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Mistaken arrests and capital punishment - EDITORIAL

29 September 2015 07:12 pm - 0     - {{hitsCtrl.values.hits}}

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Two interesting discussions are going on in the media following the brutal killing of five-year-old Seya Sadewmini of Kotadeniyawa, in spite of the possibility of them being eclipsed by other gruesome killings that followed the poor girl’s murder and by the stories emanating from Geneva.   

One issue that is being subjected to a public discourse is the behaviour of the Police and the media after the arrest of a schoolboy on suspicion of the killing of the girl, while the other one being the public outcry for the reimplementation of capital punishment.

Had the Police not arrested the man who was said to have confessed to have raped and murdered the girl, nobody would have contested the behaviour of the Police and the media with regard to the arrest of the 17-year-old schoolboy along with another man and publicising of the details of the contents in the boy’s laptop, despite the fact that still they could not be the murderers. 

And also there would not have been a public discussion on the ethics of the Police and the media then. 

It has also to be bore in mind that the Police seem to have initially suspected the girl’s father of the murder and the media publicised that suspicion as well. Thereby they collaboratively almost killed another three people in response to the innocent girl’s horrendous killing, it is alleged. 

However, no suggestion is being put forward by those who criticise the Police and the media to prevent a recurrence of such mishandling of information, in the event that the boy and the man are totally innocent.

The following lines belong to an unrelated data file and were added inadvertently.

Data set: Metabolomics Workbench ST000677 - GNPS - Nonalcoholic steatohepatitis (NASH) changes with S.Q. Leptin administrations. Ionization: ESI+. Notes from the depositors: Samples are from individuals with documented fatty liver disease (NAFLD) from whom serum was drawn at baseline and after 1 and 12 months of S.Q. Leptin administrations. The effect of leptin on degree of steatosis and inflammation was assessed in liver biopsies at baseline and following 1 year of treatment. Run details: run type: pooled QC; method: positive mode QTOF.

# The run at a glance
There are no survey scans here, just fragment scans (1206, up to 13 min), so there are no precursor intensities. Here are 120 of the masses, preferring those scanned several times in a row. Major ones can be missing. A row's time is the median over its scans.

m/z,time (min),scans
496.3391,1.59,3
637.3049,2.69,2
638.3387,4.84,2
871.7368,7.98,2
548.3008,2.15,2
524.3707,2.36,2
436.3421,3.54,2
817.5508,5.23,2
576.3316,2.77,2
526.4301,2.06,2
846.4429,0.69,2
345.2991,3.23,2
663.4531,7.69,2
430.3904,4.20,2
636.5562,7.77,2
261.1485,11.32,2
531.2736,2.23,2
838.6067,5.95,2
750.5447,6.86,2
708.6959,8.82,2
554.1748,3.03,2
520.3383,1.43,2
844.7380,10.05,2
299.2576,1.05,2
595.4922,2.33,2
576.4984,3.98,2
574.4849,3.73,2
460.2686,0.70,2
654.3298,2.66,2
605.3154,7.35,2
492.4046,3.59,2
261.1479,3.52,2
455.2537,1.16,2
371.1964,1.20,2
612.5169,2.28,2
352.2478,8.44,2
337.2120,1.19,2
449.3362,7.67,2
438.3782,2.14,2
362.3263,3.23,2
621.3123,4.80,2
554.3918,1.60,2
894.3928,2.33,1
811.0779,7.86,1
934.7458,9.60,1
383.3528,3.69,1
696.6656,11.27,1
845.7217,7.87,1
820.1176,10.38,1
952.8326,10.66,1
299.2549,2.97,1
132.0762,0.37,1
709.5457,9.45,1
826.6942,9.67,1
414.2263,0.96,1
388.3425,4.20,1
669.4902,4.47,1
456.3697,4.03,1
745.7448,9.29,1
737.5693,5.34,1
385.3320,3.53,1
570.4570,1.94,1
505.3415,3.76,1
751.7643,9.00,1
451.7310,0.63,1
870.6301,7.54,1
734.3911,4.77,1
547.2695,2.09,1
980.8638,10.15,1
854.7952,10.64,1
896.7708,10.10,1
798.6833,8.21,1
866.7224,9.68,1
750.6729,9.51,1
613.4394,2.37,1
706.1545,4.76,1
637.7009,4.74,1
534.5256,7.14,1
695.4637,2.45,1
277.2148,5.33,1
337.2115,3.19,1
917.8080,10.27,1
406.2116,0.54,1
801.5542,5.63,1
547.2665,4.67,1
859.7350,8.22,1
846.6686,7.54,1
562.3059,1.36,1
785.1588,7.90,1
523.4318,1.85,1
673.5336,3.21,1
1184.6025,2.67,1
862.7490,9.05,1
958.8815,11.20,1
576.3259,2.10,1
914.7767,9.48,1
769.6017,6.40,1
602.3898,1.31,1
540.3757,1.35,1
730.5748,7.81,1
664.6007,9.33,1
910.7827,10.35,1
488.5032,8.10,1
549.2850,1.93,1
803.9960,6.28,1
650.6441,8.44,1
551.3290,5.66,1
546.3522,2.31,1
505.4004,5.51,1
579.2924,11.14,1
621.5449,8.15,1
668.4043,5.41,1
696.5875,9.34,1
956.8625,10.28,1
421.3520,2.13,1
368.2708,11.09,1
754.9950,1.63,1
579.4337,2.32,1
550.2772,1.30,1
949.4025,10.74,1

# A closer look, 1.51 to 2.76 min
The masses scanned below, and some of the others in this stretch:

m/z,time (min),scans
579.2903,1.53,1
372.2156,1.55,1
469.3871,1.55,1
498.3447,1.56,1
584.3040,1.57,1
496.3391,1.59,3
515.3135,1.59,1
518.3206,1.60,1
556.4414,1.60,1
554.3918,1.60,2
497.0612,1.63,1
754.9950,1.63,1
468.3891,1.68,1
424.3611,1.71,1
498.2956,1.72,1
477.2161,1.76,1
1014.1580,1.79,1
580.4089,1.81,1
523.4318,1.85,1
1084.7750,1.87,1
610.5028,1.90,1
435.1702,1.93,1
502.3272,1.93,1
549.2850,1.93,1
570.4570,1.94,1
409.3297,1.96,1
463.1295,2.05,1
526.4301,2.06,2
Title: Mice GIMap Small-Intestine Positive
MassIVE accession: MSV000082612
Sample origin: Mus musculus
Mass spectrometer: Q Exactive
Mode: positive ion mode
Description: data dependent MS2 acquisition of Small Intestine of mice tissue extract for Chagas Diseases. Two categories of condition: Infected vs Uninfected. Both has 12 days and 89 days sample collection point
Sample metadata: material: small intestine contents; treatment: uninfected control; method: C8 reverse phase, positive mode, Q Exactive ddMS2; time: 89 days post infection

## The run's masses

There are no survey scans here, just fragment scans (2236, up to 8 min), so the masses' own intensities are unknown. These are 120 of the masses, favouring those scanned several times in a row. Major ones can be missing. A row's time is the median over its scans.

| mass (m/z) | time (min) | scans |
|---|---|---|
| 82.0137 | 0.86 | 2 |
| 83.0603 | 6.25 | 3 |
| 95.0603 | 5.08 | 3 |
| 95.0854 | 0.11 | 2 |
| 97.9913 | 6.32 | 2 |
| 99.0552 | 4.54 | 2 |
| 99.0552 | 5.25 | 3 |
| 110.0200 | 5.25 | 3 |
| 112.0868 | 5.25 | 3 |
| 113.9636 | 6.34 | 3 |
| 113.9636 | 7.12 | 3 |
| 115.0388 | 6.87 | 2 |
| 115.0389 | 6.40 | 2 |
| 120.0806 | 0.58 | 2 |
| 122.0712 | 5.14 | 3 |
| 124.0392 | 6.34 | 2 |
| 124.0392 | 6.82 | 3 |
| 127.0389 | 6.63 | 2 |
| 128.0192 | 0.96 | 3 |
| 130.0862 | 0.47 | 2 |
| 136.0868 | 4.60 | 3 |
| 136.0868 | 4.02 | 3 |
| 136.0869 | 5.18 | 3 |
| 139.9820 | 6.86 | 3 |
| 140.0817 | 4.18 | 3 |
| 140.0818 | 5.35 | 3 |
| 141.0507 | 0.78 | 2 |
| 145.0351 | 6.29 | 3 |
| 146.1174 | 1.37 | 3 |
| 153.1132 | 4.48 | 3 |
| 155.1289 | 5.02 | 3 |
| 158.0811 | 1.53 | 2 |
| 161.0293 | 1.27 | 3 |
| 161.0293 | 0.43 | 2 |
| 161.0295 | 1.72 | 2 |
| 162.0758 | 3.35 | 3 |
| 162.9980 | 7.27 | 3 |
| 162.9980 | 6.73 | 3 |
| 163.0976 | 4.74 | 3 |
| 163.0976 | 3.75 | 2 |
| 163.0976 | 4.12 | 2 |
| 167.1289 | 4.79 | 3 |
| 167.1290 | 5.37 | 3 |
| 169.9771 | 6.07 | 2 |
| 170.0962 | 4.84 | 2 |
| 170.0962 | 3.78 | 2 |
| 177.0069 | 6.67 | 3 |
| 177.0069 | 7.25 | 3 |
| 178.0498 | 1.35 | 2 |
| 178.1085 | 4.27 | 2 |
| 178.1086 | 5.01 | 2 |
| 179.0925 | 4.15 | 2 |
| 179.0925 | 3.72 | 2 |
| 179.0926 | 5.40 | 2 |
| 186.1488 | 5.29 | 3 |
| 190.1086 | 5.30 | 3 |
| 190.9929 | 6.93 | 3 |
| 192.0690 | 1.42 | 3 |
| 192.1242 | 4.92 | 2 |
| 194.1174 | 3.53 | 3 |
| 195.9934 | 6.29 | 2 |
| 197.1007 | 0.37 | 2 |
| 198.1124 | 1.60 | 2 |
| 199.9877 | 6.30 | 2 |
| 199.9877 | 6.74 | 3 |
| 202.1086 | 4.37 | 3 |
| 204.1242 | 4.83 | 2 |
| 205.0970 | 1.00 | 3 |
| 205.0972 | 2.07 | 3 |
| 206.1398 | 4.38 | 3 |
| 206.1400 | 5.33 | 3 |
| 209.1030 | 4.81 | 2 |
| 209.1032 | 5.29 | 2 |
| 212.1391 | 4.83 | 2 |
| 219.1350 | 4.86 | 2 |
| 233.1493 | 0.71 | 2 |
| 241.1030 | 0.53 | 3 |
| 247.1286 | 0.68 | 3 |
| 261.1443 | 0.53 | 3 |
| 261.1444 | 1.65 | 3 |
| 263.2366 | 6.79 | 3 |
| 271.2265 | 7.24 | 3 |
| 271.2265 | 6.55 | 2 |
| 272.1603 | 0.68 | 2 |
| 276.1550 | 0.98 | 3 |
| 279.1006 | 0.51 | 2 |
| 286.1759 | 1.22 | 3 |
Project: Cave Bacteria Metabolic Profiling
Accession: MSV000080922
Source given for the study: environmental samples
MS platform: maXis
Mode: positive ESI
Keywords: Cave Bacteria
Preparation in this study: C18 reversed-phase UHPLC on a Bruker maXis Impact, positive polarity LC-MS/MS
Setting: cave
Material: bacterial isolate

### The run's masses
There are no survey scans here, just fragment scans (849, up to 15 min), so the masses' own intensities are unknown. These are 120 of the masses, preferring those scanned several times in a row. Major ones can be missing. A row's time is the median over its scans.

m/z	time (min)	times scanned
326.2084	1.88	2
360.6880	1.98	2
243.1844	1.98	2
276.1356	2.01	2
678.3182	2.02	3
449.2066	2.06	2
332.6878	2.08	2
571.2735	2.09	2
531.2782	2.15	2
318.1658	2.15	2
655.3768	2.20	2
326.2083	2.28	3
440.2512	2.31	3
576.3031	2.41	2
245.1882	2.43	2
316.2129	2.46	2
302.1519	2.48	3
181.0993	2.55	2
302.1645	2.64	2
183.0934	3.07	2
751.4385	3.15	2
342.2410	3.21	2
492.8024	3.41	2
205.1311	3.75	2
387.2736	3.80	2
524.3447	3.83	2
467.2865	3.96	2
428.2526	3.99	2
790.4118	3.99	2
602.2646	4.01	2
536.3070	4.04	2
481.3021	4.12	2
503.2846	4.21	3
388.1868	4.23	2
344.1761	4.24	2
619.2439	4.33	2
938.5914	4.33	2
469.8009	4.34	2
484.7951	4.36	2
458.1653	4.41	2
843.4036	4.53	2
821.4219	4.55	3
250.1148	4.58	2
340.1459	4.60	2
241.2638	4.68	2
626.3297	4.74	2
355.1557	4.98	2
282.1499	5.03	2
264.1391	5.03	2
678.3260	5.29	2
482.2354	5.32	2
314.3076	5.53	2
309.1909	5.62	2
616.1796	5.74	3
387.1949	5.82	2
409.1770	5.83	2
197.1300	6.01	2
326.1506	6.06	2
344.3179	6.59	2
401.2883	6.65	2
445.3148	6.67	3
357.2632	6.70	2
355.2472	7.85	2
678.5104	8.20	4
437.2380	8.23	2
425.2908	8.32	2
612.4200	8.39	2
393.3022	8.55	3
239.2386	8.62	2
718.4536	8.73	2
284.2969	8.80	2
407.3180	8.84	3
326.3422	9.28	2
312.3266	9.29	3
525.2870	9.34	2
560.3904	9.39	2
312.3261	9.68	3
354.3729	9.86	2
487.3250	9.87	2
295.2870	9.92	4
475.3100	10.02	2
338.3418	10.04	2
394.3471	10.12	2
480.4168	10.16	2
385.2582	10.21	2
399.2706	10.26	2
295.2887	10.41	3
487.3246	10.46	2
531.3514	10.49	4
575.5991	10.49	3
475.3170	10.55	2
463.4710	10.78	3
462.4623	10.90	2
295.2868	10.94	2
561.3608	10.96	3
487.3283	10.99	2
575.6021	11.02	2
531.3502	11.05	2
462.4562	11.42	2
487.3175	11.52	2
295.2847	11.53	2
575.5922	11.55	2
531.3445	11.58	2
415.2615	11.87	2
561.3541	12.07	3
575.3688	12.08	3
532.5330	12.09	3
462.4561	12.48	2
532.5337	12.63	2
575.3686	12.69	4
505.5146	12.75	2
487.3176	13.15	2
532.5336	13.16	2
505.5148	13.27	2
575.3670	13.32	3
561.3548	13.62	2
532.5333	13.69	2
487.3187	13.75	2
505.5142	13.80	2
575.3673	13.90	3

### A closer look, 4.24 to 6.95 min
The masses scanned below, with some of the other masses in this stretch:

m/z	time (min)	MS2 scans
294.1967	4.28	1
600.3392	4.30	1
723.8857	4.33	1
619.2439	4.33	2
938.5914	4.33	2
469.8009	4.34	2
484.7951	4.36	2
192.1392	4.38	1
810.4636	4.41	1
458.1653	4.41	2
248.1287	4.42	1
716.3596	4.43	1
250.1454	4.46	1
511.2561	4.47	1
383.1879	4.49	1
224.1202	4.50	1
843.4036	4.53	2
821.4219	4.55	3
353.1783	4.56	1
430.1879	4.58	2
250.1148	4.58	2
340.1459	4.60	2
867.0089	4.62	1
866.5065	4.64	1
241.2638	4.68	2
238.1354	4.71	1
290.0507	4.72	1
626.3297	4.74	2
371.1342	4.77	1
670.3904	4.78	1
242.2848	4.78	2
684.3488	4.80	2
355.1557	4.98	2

They were further remanded yesterday despite the rulings by many human rights activists and the media. It is not clear as to whether there had been any evidence connecting the crime and the suspects. And people or the media cannot expect the Police to divulge all details of an ongoing investigation into a crime. 

One cannot contest the right of the Police to suspect a person for a crime or a remote involvement in a crime even on a rumour or an anonymous tip off. But the reasons the Police had given for the arrest of the boy seem to be ridiculous. 

Having inappropriate pictures in a laptop or inappropriate habits cannot be connecting evidence. The boy in question may not be the only one having such pictures in his laptop. If a survey is conducted on the contents of laptops, desktop computers and mobile phones used not only by young boys and girls but also by old men and women in the country the outcome might be alarming, since this is the country that reportedly top in the world in seeking the keyword sex in the Google search engine. 

If there is evidence of a crime or a suspect that cannot be divulged the Police have to say so to the media, without giving information with vague evidence. 
On the other hand once the Police give details of a suspect to the media the latter tend to believe it totally and take it as conclusive, without taking into consideration the connectivity of the evidence between the crime and the suspect. Hence it is high time for the Police and the media to look at the issue introspectively and ponder upon corrective measures.

The gravest part of the story is the call for the reimplementation of death sentence on murderers. Capital punishment can be somewhat a deterrent to crimes, but not totally. Therefore it is an issue to be eternally argued. But the danger is the reimplementation of it while having a Police and a judicial system that are accused of corruption, lethargy and being influenced by politics. 

It is appropriate to remind here that the Police had been accused of lethargy and corruption in handling the case of rape and murder of the Punguduthivu girl Vidhya a few months ago. Also the media had reported some years ago about a man who was released after languishing in the remand prison for over 50 years without a trial, thanks to the lethargy of the law enforcement authorities. 

The gravity of the plight of the young schoolboy in the event the person who confessed to the murder of Seya has not been arrested at a time when the death penalty was being implemented is unimaginable. 

Human rights activists have pointed out many cases in other countries where people have been discharged of crimes in second trials; many years after the suspects had been hanged. Therefore capital punishment is a tricky issue to be handled.   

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